Sight and Sound

Interplayers brings back the art of the radio play for a smashing take on It’s a Wonderful Life

Sight and Sound
Joe Konek
ethany Hart and Todd Kehne get old-timey for It’s a Wonderful Life.|

The beloved holiday film It’s a Wonderful Life (1946) began its own life in 1943 as a short story titled “The Greatest Gift.” In 1986, there was a rocky attempt to transpose its tale of goodwill trumping adversity to another medium, that time as a musical. More recently, playwright Joe Landry penned a different stage adaptation.

Landry’s version is actually two adaptations in one — a dramatic rendering of It’s a Wonderful Life as though it were being presented as a radio play. Instead of, say, Todd Kehne playing good-natured George Bailey, here we have Kehne playing Jake Laurents, who voices Bailey. This means there are two narrative layers: the audible, which tells a story reminding us not to take life for granted, and the visible, which tells the story of the actors performing it.

This “layeredness” could easily be contrived or messy, but in practice it complements the heartwarming story it envelops. It functions in the same way as misdirection, a tool of the magician’s trade. We’re disarmed by a false sense of candor. We see the tricks behind the sound effects — the clop of heels (shoes on hands), howling wind (fabric over a rotating drum), a fork and plate replicating the clink of silverware on china — and the actors donning different hats to suit their characters, and it’s as if, by pulling back the curtain on one story, we forget we’re in the midst of another.

So as the audience listens to George Bailey grow up, fall in love with Mary Hatch (voiced by Bethany Hart), take over his father’s building and loan, contemplate suicide over the loss of $8,000 and, ultimately, be guided back to gratitude by his bumbling guardian angel, Clarence (voiced by Patrick Treadway), we begin to take the performance of that performance at face value.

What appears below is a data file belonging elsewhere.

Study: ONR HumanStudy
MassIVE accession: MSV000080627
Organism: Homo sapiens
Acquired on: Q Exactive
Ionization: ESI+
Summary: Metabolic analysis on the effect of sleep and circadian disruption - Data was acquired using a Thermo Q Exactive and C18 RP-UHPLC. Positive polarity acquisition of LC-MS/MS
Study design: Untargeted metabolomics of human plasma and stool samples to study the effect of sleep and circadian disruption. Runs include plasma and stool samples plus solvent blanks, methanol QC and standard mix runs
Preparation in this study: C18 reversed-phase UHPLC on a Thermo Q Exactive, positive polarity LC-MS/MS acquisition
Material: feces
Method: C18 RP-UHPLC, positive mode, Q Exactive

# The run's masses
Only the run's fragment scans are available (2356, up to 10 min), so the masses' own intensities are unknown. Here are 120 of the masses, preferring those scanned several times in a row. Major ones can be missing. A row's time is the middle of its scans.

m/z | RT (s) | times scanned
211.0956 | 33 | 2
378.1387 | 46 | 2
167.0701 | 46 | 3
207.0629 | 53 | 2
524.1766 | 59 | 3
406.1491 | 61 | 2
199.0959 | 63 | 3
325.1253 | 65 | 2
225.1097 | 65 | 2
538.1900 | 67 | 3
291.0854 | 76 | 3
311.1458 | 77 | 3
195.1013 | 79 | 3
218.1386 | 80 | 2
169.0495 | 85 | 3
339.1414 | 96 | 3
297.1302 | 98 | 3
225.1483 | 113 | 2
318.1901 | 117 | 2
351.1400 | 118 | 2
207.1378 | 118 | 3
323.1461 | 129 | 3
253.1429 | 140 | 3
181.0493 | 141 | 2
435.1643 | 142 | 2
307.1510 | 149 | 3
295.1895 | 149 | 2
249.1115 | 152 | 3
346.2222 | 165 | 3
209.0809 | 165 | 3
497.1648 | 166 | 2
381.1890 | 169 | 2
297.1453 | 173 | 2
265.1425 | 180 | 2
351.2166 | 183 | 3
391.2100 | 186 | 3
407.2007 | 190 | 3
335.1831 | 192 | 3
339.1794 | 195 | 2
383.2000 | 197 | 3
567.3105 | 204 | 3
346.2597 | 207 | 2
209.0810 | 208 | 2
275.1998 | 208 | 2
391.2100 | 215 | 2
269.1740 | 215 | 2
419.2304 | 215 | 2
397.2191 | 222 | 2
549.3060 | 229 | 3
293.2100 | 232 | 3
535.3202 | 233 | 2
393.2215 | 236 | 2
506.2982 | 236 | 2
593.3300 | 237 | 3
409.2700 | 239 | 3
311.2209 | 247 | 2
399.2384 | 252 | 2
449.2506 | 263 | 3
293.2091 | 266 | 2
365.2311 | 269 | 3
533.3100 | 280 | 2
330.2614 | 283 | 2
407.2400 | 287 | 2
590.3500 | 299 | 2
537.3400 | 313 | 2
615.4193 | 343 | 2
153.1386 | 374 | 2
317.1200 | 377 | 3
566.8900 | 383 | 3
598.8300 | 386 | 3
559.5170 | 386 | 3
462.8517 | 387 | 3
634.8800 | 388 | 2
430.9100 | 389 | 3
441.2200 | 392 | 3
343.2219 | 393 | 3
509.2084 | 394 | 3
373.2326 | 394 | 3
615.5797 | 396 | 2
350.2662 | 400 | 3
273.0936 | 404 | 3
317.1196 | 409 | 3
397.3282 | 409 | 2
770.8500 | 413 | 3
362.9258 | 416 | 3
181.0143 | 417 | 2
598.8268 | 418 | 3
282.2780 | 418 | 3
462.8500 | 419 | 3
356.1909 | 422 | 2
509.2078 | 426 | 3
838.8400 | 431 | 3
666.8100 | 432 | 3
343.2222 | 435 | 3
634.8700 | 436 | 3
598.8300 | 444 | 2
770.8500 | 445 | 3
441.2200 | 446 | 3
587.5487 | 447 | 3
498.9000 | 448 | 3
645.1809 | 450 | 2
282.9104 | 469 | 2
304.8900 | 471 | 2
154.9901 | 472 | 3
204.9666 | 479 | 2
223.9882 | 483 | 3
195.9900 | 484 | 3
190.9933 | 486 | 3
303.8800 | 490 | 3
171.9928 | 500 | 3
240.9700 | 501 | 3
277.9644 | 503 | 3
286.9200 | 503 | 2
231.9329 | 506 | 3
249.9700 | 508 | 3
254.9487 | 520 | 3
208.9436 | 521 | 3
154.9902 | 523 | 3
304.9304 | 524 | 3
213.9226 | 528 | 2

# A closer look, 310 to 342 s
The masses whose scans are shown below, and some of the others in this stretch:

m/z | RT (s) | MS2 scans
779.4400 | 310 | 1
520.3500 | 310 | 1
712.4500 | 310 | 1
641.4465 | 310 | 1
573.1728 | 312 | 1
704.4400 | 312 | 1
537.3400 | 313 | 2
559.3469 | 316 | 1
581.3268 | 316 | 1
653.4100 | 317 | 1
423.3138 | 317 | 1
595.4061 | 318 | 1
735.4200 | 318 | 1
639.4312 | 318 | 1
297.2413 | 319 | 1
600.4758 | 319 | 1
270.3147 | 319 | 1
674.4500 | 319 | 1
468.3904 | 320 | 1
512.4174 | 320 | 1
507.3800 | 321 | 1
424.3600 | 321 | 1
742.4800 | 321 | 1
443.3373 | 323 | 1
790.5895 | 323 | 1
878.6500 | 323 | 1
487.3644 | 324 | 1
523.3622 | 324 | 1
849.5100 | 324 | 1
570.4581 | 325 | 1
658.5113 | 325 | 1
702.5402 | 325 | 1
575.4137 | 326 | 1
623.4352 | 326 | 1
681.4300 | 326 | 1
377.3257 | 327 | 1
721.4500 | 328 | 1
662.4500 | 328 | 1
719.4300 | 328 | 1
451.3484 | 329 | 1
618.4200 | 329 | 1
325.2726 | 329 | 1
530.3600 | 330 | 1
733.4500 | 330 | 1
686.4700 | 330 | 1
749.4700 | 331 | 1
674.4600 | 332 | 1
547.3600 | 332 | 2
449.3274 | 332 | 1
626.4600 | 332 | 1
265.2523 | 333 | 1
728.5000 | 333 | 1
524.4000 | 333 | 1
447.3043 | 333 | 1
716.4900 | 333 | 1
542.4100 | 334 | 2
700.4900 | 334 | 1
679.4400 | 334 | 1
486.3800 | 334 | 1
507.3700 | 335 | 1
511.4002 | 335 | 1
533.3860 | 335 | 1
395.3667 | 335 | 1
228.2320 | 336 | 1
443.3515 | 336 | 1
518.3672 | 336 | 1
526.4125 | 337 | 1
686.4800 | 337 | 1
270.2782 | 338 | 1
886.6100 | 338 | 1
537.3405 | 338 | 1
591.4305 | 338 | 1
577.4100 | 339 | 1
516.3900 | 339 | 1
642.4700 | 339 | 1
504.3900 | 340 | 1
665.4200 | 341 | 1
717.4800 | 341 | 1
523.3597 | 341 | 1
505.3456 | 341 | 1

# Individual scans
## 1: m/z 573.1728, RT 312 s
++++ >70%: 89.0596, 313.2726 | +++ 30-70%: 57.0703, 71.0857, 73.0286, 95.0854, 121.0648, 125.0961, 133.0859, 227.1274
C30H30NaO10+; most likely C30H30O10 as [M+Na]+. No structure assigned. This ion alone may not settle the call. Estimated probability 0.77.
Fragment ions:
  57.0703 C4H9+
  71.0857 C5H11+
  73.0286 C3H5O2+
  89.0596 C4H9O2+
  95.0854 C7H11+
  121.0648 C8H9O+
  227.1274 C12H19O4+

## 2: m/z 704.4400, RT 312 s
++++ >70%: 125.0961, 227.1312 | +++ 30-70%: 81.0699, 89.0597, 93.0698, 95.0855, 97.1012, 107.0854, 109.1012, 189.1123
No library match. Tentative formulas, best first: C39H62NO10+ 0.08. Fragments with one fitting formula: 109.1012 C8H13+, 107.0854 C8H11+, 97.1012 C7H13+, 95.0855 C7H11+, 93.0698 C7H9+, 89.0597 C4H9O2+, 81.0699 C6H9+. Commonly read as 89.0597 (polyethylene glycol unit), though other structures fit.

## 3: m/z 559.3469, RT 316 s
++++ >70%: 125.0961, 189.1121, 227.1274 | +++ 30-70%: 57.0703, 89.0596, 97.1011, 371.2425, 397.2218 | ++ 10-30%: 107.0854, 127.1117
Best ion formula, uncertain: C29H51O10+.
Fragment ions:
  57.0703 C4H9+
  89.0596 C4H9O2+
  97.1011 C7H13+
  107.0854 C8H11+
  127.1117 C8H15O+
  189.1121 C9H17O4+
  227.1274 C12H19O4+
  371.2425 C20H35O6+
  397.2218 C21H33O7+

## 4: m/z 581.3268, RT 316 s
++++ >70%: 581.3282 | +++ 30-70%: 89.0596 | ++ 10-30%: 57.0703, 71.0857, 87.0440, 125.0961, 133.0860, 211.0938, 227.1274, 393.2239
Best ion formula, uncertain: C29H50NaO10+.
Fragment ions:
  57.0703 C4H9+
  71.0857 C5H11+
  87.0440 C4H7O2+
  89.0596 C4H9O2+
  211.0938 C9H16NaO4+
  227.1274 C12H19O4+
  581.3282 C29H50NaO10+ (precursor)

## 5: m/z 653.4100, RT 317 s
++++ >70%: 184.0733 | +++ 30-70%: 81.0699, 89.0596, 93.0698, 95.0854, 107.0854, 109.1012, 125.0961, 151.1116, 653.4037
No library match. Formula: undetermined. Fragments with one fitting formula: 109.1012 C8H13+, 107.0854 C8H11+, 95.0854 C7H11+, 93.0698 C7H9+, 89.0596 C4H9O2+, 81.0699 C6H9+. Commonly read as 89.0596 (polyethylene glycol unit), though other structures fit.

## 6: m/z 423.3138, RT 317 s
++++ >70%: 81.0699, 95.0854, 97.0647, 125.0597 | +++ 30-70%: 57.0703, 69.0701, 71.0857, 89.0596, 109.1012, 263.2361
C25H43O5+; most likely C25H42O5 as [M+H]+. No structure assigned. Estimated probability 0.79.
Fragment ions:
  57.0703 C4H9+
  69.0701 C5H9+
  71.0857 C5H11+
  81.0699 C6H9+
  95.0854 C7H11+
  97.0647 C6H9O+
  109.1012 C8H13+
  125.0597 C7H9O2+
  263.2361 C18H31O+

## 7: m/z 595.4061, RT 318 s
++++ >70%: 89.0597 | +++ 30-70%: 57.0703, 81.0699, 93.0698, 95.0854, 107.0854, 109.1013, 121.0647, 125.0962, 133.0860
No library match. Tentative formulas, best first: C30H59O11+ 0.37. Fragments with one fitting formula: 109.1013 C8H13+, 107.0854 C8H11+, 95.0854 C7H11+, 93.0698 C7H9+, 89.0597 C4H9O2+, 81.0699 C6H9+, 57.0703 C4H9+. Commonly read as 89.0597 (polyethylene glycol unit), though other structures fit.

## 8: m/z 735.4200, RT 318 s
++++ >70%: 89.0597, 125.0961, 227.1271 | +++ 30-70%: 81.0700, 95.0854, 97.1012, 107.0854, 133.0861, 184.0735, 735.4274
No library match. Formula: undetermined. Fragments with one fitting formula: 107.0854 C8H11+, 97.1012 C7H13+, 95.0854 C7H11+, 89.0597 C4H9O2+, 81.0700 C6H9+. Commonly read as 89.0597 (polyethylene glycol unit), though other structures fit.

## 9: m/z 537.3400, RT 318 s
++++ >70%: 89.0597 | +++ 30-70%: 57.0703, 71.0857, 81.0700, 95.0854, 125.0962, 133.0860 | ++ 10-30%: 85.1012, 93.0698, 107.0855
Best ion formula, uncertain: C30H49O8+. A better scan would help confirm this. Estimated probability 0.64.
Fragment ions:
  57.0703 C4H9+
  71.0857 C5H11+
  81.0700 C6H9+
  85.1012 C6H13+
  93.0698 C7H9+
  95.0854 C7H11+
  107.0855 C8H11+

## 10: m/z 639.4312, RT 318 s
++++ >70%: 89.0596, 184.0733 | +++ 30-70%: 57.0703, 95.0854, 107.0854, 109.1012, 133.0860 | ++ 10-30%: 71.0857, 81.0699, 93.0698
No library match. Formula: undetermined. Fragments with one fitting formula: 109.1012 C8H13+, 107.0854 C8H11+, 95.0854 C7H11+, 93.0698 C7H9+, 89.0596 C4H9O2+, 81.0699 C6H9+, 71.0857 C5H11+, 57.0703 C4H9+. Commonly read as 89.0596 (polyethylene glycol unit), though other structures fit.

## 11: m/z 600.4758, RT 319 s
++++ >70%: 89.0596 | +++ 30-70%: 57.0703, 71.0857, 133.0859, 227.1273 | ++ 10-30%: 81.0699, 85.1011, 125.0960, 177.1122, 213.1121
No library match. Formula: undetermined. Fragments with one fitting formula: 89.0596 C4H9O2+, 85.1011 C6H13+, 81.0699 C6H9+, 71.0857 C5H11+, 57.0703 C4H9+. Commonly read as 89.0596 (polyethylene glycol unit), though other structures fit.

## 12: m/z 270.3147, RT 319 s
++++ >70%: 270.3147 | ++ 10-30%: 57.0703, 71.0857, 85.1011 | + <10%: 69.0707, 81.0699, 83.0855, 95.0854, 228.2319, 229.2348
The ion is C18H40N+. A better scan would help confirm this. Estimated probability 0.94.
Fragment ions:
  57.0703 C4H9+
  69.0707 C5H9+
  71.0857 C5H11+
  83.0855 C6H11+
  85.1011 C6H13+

Before long, we’ve lost ourselves. We’re a radio audience, it’s Christmas Eve and the year is 1946. The silhouette of Harry Heywood (Treadway) seducing Lana Sherwood (Tamara Schupman) behind the frosted glass door is happening in real time. The romance between Laurents and Sally Applewhite (Hart) is subtly igniting before us. When the “Applause” sign flashes, we’re clapping for the folks listening at home. And though the harmonized advertisements for hair tonic and soap are tongue-in-cheek, their quaint boasts are also somehow plausible.

Treadway’s Clarence, Jerry Sciarrio’s arch-villain Mr. Potter, and Schupman’s Violet Bick hit the sweet spot between individualization and impersonation. Hart doesn’t aim for Donna Reed and is all the better for it; from time to time Kehne’s George Bailey sounds only like an approximation of Jimmy Stewart. Jeffrey Sanders (previously Brother Olf in Incorruptible) directs in a way that doesn’t totally ham up the sight gags or melodramatize the romance, which would have distracted from the radio play and spoiled the illusion.

The litmus test for any retelling of It’s a Wonderful Life, regardless of medium, is whether you walk away with a tear in your eye and the renewed zeal of its protagonist in your heart. On that basis, this Interplayers production is a resounding success. 

It’s a Wonderful Life: A Live Radio Play • Through Dec. 30 • Wed-Sat at 7:30 pm, Sat-Sun at 2 pm • Interplayers • 174 S Howard St. • $28 ($22 senior/military, $15 student) • • (509) 455-7529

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About The Author

E.J. Iannelli

E.J. Iannelli is a Spokane-based freelance writer, translator, and editor whose byline occasionally appears here in The Inlander. One of his many shortcomings is his inability to think up pithy, off-the-cuff self-descriptions.